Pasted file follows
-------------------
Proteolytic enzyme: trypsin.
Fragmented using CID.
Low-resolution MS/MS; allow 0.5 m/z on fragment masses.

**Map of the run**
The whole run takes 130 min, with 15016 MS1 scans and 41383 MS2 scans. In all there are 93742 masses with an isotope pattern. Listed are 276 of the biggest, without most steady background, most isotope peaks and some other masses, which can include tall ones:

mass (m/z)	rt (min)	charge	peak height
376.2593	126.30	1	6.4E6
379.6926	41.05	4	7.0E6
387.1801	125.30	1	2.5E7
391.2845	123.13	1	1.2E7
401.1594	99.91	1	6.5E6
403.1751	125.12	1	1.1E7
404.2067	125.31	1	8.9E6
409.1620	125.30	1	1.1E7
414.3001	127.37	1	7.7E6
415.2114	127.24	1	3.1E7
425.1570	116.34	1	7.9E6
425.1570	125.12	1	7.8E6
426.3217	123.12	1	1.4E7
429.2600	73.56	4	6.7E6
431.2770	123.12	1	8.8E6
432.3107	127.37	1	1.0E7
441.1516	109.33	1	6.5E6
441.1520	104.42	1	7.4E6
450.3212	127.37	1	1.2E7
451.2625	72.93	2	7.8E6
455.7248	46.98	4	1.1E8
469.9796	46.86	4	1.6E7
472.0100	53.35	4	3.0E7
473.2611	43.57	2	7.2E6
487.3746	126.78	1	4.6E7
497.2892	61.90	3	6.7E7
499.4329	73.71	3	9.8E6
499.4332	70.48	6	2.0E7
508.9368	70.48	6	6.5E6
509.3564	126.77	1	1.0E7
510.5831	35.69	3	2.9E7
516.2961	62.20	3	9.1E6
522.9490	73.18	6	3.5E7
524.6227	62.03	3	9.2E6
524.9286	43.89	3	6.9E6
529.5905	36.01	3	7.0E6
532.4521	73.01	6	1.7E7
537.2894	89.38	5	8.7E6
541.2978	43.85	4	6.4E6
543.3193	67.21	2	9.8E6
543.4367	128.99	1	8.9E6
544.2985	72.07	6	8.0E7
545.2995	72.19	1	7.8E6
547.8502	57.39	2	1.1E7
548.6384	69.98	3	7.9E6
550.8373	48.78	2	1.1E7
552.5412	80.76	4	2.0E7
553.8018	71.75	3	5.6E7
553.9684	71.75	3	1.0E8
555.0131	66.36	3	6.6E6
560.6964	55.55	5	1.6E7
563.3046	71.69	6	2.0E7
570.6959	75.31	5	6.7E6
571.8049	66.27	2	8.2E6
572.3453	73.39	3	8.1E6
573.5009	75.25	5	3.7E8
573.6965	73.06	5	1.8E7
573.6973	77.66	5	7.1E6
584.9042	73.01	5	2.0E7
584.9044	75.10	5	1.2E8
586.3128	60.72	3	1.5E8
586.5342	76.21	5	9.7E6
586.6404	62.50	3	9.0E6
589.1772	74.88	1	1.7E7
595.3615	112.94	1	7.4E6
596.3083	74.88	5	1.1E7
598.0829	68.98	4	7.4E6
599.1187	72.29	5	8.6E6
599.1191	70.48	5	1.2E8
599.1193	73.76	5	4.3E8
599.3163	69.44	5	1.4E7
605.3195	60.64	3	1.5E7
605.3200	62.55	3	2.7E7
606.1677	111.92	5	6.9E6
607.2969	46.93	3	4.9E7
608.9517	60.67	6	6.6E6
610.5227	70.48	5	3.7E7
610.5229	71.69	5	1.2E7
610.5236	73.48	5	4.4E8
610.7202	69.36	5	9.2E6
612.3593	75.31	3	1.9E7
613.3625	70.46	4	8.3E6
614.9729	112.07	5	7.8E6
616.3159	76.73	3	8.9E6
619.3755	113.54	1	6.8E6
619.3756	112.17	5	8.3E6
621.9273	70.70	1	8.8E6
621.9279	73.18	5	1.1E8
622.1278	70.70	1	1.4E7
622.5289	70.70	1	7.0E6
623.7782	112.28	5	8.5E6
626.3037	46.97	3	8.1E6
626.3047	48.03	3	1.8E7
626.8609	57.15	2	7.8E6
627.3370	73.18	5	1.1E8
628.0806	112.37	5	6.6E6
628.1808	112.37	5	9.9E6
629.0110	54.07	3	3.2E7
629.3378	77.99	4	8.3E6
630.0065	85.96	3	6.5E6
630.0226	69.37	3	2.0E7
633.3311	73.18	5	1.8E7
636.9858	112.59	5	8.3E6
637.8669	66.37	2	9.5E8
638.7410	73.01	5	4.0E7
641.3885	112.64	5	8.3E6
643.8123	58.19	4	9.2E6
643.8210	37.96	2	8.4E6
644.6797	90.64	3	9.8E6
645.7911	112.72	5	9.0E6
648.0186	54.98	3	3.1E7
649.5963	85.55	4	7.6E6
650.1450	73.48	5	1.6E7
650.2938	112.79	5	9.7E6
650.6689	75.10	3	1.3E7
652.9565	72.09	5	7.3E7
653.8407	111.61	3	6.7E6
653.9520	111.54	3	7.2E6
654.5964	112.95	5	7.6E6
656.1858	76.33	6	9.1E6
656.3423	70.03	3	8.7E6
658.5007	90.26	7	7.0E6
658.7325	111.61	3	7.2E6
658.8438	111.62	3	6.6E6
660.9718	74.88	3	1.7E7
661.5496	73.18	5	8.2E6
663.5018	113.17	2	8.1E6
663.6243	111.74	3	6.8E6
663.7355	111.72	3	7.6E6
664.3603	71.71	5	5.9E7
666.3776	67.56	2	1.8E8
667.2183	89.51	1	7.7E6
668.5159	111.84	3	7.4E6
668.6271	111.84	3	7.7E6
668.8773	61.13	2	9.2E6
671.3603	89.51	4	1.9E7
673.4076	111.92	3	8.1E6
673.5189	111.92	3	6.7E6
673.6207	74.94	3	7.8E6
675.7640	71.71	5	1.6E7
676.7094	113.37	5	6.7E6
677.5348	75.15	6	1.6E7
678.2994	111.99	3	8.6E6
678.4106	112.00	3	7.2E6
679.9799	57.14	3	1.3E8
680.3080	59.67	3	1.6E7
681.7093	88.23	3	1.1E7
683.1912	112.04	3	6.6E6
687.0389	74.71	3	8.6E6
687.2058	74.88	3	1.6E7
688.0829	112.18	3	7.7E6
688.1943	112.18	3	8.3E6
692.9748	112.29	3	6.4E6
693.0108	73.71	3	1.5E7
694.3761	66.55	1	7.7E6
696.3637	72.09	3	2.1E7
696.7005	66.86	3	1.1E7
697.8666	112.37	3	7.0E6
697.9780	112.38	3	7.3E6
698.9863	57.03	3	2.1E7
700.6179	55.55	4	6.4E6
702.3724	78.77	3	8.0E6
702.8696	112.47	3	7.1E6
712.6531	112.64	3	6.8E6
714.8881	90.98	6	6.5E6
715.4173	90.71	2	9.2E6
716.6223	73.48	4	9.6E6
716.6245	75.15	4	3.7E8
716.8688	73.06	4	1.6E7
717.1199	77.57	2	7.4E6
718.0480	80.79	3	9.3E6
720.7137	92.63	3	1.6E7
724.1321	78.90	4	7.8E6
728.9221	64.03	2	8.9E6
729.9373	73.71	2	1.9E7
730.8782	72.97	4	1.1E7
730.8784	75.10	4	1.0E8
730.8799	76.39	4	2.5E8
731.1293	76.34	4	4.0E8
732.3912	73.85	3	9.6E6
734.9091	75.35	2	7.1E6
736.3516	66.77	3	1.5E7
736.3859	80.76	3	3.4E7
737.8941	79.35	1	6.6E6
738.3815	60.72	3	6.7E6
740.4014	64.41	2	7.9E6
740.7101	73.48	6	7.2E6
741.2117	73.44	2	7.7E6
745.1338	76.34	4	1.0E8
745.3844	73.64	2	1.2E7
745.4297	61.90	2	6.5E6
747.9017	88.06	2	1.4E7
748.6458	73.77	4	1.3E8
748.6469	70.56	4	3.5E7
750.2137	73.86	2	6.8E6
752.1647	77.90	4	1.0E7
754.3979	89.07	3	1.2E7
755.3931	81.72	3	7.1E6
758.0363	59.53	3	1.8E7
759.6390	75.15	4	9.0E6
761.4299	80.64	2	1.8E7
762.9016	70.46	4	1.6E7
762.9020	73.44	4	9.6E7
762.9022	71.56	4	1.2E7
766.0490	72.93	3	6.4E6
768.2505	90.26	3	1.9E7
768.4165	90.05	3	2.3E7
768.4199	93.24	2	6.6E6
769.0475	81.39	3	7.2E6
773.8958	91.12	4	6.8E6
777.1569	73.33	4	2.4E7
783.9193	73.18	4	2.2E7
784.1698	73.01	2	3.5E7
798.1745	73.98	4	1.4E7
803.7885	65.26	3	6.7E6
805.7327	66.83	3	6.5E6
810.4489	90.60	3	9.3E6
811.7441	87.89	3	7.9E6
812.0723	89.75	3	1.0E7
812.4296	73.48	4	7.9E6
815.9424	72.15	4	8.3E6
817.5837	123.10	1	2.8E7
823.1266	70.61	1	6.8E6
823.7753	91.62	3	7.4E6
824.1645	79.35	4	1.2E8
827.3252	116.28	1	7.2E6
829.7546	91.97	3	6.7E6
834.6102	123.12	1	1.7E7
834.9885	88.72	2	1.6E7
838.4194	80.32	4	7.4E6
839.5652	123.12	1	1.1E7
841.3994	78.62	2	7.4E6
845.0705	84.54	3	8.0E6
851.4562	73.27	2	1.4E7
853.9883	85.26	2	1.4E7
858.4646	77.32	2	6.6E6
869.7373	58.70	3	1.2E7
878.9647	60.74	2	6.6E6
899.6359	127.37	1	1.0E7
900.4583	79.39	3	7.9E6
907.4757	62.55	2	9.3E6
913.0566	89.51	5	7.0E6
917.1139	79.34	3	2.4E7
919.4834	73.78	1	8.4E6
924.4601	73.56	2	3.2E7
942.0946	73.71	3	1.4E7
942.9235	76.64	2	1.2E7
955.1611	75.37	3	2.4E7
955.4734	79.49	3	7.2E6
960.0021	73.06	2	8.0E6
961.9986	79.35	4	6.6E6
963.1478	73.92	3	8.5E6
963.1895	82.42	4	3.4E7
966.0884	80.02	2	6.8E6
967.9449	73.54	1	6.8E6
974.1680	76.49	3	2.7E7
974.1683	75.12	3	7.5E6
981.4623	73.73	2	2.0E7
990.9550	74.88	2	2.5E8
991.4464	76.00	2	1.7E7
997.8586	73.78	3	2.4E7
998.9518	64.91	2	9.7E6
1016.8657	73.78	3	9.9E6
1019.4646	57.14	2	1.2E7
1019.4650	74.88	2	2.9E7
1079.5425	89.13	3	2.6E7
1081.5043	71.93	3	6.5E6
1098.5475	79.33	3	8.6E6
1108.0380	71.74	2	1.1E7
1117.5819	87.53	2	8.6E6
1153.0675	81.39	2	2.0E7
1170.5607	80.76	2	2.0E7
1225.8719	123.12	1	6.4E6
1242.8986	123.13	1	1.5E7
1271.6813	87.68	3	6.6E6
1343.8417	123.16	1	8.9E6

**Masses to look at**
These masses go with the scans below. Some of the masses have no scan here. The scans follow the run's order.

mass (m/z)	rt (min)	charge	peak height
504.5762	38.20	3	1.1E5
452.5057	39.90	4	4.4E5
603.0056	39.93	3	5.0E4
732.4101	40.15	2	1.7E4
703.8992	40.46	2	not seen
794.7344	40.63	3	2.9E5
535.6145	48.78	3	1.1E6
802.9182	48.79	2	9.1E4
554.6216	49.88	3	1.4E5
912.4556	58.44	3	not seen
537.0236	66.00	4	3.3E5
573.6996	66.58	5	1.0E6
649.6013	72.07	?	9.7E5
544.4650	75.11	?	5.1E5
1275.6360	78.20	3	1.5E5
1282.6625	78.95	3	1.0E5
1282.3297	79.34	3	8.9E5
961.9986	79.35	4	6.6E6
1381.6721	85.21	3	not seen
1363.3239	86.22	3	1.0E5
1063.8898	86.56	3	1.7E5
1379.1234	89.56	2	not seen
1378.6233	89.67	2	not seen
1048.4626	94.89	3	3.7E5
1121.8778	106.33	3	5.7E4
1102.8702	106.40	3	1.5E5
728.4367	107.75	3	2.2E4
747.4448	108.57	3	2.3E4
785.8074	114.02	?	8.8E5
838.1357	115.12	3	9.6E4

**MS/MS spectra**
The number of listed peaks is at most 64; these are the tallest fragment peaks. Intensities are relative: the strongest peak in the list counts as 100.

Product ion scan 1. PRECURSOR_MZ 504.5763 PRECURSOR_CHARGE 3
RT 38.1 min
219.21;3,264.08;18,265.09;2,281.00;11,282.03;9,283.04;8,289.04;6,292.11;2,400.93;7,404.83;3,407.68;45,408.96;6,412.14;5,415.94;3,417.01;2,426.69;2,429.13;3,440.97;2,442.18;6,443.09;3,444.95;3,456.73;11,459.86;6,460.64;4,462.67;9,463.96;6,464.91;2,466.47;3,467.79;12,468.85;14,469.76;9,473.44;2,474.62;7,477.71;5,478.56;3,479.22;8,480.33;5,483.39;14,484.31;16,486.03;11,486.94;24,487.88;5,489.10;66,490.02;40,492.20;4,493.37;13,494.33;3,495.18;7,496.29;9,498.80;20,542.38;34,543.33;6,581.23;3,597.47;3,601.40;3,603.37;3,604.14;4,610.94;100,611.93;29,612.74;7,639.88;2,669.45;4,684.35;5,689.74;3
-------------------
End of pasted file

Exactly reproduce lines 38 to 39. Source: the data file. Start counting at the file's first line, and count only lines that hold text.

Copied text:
516.2961	62.20	3	9.1E6
522.9490	73.18	6	3.5E7